The speedometer console is not in its regular place. Instead, it is right in the middle of the dashboard. Personally I don’t like the setup at all. The speedometer numbers are small and it is tough to tell the speed at first glance. There is also a shadow that is created by the needle which shows a pseudo speed about 20kmph more than what you are actually doing. The tachometer is also too far to the right to be used effectively. You don’t get any MID display too, which is the norm these days. It has just 2 basic trip meters.

      The Rear Seats are comfortable and provides adequate thigh support. The recline angle is also excellent for a comfortable ride. Integrated head rest are provided all around, but we won’t complain as they are soft and it feels good to rest your head on them.

      The Liva has a lot of interior space with plenty of leg room all around. The rear seats can comfortably seat 3 people and the centre passenger gets a good deal too. The middle seat is soft and the low transmission tunnel doesn’t intrude into his leg space either.

      The Red and Black interior Theme looks good, but might not suit everyone’s taste. The top of the gear lever gets red paint. The interior fabric quality is quite good. The AC vents are positioned quite uniquely. Toyota says this setup helps more airflow towards the rear passengers. The round Vents operate differently from the ones we see regularly, although I can’t really say if they provide any kind of an advantage. In fact I feel the standard ones are much better. You can’t completely close them either and air flows out from the sides.

      We could not test the Air Conditioner this time around as it was raining all the while. But with a lower capacity engine, we do not think it would be any better than the Etios, which took quite a while to cool the cabin in the summer heat.

      You can close the vent to the left of the Front Passenger and open the glove box vent to direct the AC air into the Glove box. The 13 liter glove box can store a lot of items in it.

      The front doors open really wide but don’t close with a soft thud. You need to apply some amount of force to close the doors. The Door pockets are large enough to hold 1 liter bottles. You also get some storage behind the hand brake and in front of the gear lever. The Power window switches are quite tacky. No auto up down feature on any window. The Front door arm rests are adequate to rests your hand on, but the rear ones are quite small.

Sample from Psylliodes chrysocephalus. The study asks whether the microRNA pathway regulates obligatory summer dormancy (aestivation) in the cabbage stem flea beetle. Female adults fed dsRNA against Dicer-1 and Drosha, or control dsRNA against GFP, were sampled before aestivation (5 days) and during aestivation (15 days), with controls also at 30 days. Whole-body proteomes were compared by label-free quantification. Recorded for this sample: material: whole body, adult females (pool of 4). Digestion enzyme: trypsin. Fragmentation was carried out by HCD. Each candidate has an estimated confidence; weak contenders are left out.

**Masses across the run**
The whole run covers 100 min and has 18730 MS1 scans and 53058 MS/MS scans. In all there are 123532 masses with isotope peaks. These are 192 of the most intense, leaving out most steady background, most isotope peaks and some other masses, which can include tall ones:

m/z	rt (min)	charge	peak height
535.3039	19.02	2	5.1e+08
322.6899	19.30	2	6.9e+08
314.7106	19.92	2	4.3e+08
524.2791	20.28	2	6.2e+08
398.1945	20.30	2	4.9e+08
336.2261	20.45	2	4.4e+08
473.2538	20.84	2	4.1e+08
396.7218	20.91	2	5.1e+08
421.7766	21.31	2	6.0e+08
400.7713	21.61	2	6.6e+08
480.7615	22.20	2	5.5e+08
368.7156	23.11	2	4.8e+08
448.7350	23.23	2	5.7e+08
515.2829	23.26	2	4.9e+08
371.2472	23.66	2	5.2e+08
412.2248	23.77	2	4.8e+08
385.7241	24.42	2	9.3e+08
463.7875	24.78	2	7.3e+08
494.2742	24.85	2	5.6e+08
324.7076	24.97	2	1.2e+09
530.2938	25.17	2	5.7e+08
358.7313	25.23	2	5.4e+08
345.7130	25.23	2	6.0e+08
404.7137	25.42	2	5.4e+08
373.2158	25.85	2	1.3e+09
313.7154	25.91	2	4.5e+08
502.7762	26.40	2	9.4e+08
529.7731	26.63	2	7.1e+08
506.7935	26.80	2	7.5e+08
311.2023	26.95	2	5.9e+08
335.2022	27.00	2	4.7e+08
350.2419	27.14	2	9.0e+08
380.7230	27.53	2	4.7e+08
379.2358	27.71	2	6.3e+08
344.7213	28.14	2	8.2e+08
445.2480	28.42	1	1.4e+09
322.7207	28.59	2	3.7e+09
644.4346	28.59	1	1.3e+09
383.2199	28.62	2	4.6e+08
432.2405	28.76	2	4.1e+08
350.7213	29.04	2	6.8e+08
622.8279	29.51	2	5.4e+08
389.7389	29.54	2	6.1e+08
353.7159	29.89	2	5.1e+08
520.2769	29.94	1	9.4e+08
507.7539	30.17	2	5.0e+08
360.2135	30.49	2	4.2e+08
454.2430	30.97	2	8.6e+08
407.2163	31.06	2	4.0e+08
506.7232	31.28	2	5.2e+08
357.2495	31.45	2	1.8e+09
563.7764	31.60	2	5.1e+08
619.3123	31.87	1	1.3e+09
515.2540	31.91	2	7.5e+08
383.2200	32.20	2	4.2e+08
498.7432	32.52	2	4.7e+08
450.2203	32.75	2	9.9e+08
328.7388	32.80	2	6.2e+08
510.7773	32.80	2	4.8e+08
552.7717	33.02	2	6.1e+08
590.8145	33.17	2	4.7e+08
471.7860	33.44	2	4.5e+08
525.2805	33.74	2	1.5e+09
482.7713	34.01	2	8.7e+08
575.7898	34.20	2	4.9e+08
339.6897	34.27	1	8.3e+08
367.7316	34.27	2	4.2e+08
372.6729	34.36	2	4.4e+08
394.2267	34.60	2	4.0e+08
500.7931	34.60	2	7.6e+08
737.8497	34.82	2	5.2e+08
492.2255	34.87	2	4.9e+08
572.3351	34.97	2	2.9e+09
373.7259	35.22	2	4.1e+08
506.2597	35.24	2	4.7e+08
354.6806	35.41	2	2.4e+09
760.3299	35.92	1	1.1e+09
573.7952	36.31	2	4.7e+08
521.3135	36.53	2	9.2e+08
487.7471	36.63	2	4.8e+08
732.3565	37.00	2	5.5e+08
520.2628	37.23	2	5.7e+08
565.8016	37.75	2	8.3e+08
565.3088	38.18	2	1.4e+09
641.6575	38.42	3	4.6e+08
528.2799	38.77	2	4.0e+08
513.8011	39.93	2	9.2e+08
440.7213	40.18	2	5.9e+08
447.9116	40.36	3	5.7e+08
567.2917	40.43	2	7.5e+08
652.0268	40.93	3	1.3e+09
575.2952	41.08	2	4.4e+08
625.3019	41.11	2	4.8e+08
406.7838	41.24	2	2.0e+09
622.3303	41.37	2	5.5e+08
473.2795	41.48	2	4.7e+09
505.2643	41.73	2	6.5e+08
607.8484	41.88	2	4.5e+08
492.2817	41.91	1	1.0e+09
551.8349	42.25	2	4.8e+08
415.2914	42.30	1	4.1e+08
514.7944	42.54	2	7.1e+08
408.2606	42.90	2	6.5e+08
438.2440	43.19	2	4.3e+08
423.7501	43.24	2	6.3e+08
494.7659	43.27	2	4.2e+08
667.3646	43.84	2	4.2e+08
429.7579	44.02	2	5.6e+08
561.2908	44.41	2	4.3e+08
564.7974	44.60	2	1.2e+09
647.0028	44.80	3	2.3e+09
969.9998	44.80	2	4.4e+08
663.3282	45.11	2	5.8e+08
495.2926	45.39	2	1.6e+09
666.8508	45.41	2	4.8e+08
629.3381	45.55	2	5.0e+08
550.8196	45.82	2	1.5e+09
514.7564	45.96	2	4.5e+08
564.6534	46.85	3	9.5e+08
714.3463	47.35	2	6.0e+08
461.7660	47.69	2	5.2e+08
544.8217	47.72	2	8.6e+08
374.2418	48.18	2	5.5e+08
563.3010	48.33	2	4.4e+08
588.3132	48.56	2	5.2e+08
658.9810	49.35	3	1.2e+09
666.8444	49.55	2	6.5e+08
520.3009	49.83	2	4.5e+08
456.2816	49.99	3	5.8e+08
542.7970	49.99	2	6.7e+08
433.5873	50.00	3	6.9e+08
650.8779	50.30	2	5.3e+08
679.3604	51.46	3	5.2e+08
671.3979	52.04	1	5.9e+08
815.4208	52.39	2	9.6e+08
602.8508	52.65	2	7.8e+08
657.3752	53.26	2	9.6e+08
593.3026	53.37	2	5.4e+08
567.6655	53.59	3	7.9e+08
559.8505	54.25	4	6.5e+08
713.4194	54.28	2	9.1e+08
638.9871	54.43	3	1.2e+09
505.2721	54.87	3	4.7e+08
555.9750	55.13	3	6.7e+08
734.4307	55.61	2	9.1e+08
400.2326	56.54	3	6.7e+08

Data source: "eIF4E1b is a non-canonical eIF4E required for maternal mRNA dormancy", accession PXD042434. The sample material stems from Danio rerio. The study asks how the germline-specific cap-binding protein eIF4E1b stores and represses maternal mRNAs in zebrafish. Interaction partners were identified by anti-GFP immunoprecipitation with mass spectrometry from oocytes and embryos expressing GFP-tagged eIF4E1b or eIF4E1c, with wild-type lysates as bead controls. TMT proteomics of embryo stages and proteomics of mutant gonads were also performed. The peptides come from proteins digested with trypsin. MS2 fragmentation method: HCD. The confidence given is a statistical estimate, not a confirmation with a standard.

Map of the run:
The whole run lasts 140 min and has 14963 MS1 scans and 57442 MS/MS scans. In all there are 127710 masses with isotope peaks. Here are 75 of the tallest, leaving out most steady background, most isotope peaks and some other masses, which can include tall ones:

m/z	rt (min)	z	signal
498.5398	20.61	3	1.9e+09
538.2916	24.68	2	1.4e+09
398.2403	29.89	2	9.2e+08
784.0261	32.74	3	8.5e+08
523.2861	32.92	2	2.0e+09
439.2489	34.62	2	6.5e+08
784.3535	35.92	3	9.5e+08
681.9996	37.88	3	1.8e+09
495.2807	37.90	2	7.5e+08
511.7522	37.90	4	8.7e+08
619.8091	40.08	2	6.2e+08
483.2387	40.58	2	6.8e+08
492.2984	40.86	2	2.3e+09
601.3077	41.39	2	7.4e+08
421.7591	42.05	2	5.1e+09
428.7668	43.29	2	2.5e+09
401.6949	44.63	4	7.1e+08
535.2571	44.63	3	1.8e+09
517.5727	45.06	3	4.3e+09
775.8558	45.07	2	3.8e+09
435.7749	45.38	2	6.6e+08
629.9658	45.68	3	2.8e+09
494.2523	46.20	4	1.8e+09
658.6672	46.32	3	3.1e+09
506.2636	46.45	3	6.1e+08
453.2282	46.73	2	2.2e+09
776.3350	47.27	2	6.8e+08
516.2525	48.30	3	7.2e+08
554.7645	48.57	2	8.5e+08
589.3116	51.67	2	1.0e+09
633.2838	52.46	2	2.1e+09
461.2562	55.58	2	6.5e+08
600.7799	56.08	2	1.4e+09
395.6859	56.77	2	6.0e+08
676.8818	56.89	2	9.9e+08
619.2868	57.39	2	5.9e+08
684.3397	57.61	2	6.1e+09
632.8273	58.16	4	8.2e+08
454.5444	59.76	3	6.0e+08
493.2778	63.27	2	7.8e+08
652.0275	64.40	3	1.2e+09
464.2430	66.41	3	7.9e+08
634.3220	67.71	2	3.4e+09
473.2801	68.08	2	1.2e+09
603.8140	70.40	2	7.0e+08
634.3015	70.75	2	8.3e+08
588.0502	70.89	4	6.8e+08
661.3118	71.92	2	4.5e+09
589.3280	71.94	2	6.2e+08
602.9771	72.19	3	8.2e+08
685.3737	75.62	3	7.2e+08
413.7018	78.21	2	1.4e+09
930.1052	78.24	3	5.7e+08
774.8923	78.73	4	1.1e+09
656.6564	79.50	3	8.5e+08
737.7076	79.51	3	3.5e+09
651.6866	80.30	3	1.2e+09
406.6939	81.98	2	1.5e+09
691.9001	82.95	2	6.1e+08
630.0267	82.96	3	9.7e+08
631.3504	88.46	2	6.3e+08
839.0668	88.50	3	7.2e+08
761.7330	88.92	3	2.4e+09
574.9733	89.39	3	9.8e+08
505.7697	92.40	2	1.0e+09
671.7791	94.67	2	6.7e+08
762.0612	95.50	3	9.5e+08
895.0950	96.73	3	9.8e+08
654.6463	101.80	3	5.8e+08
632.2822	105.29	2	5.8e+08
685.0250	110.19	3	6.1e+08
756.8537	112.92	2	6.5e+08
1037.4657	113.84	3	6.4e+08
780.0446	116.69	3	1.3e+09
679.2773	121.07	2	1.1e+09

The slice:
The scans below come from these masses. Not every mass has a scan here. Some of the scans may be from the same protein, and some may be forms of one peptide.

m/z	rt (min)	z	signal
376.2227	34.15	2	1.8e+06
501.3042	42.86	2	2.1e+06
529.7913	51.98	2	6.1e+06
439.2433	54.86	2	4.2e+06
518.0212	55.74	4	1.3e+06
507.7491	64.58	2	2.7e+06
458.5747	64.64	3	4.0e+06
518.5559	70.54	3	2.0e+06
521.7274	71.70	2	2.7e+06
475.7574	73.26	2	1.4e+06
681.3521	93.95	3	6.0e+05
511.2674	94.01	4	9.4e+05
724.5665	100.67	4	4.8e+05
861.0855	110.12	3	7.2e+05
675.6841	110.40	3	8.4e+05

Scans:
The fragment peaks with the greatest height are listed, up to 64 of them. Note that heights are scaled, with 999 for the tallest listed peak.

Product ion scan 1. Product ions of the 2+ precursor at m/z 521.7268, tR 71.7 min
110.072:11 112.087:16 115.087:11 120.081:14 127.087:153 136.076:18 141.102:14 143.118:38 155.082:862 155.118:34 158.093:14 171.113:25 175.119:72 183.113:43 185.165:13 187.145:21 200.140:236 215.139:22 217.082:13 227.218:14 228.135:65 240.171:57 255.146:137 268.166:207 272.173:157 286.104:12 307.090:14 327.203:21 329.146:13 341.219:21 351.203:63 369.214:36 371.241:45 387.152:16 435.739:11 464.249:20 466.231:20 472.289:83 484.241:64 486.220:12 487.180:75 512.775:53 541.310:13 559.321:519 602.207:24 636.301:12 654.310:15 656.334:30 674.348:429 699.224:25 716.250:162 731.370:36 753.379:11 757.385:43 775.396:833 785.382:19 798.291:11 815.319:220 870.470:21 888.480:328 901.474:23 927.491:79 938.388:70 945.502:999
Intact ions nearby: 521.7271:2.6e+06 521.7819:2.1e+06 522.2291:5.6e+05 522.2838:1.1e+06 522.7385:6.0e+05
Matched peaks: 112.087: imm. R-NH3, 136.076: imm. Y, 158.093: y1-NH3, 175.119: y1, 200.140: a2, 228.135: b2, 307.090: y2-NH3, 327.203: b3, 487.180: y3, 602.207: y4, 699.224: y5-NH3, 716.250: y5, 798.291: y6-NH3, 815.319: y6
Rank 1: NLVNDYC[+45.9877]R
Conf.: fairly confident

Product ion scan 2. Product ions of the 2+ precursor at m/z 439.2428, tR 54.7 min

OVRM’s have to be manually adjusted from inside. No electrical adjustment provided. 
      Many features are missing to save costs. You don’t get any lane change indicators, no anti-drip wiping and the Doors don’t auto lock either. Flimsy Sun-Visors have been used; the Bonnet Lever and XL Sized Headlight Leveller look like they have been taken out of a car from the 90's.

      Just to add another couple of points, the rear windows go only about 3/4th the way down. All passengers get grab handles on the roof with integrated coat hangers. Keyless entry has a separate remote control for it; it is not integrated within the key itself. 

      Performance Drive

      The Liva has a beautiful ride, just like the Etios and their siblings. The suspension setup is just about right, not too stiff and not too soft either. The 185/60 profile tyres on 15” Bridgestone Wheels provide ample grip to the car. Just like the Etios, the Soft Power Steering and smallish 4.8 metre turning radius make it a dream to drive along with the city.

      We called the Etios a great city car, and the Liva, with its lower price tag goes one step further. NVH levels are still quite high. Loads of tyre and wind noise even at speeds just above 100 kmph. Noise insulation is very poor and even in the dead of night at high speeds; cabin noise was a bit too high to keep me happy.